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Equifax Data Breach Protection Tips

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How to Protect Yourself from the Equifax Data Breach

Equifax, one of the three major consumer credit reporting agencies disclosed that hackers compromised Social Security and driver’s license numbers as well as names, birthdates, addresses and some credit cards on more than 143 million Americans. If you have a credit profile, you were probably affected.

Credit reporting companies collect and sell vast troves of consumer data from your buying habits to your credit worthiness, making this quite possibly the most destructive data security breach in history. By hacking Equifax, the criminals were able to get all of your personally identifying information in a one-stop shop. This is the third major cybersecurity breach at Equifax since 2015, demonstrating that they continue to place profits over consumer protection. Ultimately, their negligence will erode their margins, their credibility and their position as one of the big three.

But that isn’t your concern – your concern is protecting yourself and your family from the abuse of that stolen information that will happen over the next 3 years.

Minimize Your Risk from the Equifax Data Breach

  1. Assume that your identity has been compromised. Don’t take a chance that you are one of the very few adult American’s that aren’t affected. It’s not time to panic, it’s time to act.
  2. If you want to see the spin that Equifax is putting on the story, visit their website. Here’s how the story usually develops: 1. They announce the breach and say that fraud hasn’t been detected 2. A few days later when you aren’t paying attention, they retract that statement because fraud is happening, 3. Sometime after that they admit that more people, more identity and more fraud took place than originally thought. They encourage you to sign up for their free monitoring (which you should do), but it does nothing to actually prevent identity theft, it just might help you catch it when it happens.
  3. I recommend placing a verbal password on all of your bank accounts and credit cards so that criminals can’t use the information they have from the breach to socially engineer their way into your accounts. Call your banks and credit card companies and request a “call-in” password be placed on your account.
  4. Begin monitoring your bank, credit card and credit accounts on a regular basis. Consider watching this video and then setting up account alerts to make this process easier.
  5. Visit AnnualCreditReport.com to get your credit report from the three credit reporting bureaus to see if there are any newly established, fraudulent accounts set up. DON’T JUST CHECK EQUIFAX, AS THE CRIMINALS HAVE ENOUGH OF YOUR DATA TO ABUSE YOUR CREDIT THROUGH ALL THREE BUREAUS.
  6. MOST IMPORTANTLY, FREEZE YOUR CREDIT. The video above walks you through why this is such an important step. Some websites and cybersecurity experts will tell you to simply place a fraud alert on your three credit profiles. I am telling you that this isn’t strong enough to protect your credit. Freezing your credit puts a password on your credit profile, so that criminals can’t apply for credit in your name (unless they steal your password too). Here are the credit freeze websites and phone numbers for each bureau. Equifax is being overwhelmed by requests, so be patient and keep trying. Even if it doesn’t happen today, you need to Freeze Your Credit!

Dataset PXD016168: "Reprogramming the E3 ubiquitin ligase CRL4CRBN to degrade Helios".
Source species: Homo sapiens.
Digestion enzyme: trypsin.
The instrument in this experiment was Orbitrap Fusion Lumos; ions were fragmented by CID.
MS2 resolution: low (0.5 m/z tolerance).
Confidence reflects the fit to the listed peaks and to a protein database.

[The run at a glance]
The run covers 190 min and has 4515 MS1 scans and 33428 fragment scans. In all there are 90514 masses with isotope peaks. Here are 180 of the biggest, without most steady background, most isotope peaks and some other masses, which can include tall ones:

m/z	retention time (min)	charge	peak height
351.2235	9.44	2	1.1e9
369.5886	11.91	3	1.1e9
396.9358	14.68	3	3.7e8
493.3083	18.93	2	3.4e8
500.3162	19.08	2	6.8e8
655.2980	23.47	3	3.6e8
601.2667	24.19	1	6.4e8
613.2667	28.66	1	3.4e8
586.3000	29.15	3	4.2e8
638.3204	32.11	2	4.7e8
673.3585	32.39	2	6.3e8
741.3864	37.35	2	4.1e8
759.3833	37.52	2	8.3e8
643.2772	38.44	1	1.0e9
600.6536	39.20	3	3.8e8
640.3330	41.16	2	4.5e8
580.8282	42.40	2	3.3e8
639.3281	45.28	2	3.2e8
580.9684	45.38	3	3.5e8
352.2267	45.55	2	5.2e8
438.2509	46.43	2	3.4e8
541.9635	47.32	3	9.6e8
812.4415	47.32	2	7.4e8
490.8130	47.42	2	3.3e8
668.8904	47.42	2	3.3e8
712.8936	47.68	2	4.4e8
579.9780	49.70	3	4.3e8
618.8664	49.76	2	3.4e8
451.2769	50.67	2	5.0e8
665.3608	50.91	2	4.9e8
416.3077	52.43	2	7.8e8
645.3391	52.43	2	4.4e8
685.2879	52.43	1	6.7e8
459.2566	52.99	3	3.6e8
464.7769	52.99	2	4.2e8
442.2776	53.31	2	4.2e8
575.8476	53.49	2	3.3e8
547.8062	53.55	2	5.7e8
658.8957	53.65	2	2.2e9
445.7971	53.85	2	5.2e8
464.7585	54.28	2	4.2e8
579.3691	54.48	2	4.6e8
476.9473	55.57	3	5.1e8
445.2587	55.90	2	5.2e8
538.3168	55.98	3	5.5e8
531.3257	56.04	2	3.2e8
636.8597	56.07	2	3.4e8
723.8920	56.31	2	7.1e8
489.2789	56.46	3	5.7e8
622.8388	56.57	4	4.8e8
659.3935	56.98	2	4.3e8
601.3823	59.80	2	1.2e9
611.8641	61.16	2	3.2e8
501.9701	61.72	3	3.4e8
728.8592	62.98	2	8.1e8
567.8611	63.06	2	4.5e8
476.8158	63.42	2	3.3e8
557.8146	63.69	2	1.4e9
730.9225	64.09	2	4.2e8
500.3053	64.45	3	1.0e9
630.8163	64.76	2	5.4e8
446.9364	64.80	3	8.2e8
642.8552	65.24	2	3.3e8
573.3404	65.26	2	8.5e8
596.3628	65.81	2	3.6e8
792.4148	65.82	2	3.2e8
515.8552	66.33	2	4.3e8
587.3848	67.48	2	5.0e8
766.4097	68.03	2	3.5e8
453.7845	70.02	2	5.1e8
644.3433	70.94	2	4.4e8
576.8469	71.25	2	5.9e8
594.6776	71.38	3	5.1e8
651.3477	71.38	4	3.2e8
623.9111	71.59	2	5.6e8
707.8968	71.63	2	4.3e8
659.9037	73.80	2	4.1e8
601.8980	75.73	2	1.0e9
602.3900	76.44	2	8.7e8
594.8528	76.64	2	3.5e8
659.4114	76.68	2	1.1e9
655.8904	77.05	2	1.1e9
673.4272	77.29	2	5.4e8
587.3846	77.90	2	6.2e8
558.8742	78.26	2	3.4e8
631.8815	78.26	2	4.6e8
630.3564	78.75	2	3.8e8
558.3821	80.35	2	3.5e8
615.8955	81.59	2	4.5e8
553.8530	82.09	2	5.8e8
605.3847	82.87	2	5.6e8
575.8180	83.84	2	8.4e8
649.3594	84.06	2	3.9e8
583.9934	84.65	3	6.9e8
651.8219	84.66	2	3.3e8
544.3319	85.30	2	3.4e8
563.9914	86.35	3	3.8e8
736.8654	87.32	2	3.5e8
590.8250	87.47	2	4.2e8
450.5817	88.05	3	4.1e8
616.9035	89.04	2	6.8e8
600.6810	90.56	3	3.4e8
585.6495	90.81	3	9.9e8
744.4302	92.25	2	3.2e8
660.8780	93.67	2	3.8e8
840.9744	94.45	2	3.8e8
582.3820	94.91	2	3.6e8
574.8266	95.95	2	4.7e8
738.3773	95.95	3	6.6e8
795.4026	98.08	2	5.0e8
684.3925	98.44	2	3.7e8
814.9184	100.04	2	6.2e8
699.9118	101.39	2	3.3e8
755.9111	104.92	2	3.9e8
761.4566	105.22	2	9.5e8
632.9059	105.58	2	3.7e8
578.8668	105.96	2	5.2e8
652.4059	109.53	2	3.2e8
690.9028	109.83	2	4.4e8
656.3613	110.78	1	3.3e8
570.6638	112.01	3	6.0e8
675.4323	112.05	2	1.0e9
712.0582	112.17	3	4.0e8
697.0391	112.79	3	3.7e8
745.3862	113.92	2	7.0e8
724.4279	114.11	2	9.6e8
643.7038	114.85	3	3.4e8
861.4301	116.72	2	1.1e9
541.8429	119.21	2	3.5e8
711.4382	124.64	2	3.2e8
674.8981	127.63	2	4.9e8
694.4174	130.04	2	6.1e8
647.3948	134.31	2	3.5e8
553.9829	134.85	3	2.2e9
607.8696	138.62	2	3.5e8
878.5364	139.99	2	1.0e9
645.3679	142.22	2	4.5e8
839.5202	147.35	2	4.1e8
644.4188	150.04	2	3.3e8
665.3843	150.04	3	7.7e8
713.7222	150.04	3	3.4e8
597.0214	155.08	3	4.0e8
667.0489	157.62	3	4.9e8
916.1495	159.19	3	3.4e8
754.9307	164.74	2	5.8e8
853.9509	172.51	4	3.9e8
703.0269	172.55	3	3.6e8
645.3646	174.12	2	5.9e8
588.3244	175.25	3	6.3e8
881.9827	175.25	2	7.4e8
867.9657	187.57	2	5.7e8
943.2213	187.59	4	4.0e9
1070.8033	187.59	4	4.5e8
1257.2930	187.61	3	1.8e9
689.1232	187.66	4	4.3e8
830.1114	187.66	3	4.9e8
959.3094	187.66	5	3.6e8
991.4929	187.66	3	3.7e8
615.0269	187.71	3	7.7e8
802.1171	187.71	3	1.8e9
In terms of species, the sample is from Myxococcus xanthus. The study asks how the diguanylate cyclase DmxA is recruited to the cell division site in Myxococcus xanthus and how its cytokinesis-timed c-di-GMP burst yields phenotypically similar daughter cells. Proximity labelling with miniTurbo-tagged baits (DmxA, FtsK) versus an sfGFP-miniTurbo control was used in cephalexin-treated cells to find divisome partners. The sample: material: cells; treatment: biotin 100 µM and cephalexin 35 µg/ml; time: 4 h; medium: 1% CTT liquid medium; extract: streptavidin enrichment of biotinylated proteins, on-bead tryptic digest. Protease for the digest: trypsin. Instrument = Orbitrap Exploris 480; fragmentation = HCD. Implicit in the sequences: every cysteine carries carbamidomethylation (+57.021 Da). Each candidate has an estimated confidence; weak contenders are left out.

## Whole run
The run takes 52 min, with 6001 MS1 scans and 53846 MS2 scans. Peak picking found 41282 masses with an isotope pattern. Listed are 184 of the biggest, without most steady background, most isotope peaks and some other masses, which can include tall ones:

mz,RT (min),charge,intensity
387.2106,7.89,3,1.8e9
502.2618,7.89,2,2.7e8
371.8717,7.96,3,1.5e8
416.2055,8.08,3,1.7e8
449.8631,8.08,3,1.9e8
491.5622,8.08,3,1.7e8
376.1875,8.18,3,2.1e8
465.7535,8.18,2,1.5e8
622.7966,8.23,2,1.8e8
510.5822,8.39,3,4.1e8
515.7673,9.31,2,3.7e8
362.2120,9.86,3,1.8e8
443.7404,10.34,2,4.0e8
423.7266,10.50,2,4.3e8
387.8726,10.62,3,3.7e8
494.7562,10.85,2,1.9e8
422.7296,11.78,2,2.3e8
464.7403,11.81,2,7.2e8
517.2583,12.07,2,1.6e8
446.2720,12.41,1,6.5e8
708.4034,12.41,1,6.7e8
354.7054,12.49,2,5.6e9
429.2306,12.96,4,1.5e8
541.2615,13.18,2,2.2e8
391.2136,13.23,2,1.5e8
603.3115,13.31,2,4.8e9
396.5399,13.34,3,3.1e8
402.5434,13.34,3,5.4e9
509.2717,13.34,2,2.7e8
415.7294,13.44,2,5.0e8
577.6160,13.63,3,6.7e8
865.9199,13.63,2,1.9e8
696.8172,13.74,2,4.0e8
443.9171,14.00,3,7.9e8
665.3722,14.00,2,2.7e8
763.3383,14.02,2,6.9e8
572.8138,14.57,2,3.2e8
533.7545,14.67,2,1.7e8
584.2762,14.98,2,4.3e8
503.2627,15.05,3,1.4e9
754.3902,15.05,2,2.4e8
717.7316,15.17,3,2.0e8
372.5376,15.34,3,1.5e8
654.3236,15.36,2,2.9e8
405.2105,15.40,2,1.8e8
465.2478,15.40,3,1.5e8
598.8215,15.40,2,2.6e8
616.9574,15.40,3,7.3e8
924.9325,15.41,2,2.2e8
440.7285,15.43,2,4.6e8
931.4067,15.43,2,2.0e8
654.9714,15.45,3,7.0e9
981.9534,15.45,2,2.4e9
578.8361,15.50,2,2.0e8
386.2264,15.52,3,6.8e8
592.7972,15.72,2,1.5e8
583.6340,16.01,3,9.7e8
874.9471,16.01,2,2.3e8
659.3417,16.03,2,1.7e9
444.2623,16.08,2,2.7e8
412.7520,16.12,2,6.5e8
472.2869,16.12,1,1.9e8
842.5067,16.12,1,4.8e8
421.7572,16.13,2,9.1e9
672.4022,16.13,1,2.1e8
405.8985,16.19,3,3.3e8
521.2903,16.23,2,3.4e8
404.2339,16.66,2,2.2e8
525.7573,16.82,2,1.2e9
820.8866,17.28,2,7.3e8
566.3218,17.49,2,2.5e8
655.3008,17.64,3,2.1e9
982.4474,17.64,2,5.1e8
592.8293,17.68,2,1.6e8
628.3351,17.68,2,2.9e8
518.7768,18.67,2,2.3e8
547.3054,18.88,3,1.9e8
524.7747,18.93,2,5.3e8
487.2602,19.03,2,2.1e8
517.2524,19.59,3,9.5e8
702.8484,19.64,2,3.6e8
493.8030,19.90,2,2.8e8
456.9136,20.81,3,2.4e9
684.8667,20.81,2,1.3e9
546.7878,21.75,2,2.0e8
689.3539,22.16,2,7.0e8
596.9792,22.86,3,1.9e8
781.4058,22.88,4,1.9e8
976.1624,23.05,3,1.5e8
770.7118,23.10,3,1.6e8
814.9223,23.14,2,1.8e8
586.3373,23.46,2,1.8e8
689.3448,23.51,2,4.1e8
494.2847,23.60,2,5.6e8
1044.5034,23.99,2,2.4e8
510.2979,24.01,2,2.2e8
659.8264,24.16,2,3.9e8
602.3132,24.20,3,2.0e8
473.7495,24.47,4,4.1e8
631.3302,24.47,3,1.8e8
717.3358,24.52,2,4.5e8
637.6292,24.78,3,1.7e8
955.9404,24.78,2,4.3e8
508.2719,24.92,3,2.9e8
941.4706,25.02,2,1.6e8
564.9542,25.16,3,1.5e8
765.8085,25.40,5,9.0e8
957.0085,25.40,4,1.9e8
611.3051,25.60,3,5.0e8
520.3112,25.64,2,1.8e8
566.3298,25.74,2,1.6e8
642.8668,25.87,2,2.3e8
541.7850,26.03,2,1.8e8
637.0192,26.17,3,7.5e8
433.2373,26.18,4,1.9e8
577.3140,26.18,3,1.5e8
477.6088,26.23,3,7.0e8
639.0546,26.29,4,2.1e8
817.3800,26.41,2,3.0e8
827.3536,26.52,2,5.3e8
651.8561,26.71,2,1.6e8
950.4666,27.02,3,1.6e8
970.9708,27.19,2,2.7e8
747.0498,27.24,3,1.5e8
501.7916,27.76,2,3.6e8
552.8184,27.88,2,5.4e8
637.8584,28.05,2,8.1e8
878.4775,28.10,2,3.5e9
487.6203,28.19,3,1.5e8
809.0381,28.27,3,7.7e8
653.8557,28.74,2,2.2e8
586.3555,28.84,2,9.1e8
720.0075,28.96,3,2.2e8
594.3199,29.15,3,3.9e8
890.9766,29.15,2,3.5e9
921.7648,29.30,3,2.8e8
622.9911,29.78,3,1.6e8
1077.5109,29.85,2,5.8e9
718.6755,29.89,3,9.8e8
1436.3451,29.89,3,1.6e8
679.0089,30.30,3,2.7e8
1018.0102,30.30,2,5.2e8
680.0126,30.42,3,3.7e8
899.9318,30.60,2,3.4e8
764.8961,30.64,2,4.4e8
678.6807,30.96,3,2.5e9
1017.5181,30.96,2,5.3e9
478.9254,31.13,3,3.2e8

Equifax Credit Freeze
P.O. Box 105788 Atlanta, Georgia 30348
Toll-Free: 1.800.685.1111

TransUnion Credit Freeze
Fraud Victim Assistance Department P.O. Box 6790 Fullerton, CA 92834
Toll-Free: 1.888.909.8872

Experian Credit Freeze
P.O. Box 9554 Allen, TX 75013
Toll-Free: 1.888.397.3742

John Sileo is an an award-winning author and keynote speaker on cybersecurity. John specializes in making security entertaining, so that it works. John is CEO of The Sileo Group, whose clients include the Pentagon, Visa, Homeland Security & Pfizer. John’s body of work includes appearances on 60 Minutes, Rachael Ray, Anderson Cooper & Fox Business. Contact him directly on 800.258.8076.

Baby Cam Hacked: What You Can Do To Protect Yourself and Your Children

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The story about the Texas parents who were terrified when their child’s video baby monitor was hacked struck me at first as a minor incident when viewed in the whole scheme of the world of hackers.  After all, it is a rare event, no one was hurt, no threats were overtly made, and the child herself even slept through the event.  But when I read more about it, I became increasingly bothered by the fact that I was not initially bothered by it!  I mean, is that the creepiest of all feelings, to know that a stranger is watching your kids?

Here’s the summary for those who missed the story.  Marc and Lauren Gilbert were in another room when they heard strange sounds coming from their daughter’s monitor.  When they went into her room to investigate, they realized it was a strange man’s voice coming through the monitor and saying disturbing things, even using the child’s name, which could be seen above her bed.  The child, who was born deaf and had her cochlear implants turned off, slept through the entire incident.  Gilbert immediately disconnected the device, which was hooked up to the home’s wireless Internet system.

It is believed the webcam system, Foscam wireless camera, was compromised.  In April, a study was released revealing potential vulnerabilities; in it the researchers said the camera would be susceptible to “remote Internet monitoring from anywhere in the world” and that thousands of Foscam cameras in the U.S. were vulnerable.  A glaring flaw (which has since been “fixed” by a firmware update in June) is that users were not encouraged to have strong passwords and were not prompted to change from the default admin password.  Gilbert said he did take basic security precautions, including passwords for his router and the IP cam, as well as having a firewall enabled.baby cam

For an interview with Fox and Friends, they asked me to consider the following questions.  I’d like to share my answers with you in case you missed it.

How easy is it to hack a baby monitor?

It’s probably an apt cliché to say it’s as easy as taking candy from a baby. Just like with any device, an iPhone, laptop, home Wi-Fi, it’s only as secure as you make it. If you’ve taken no steps, it’s relatively easy to hack. You don’t make the problem go away by ignoring it.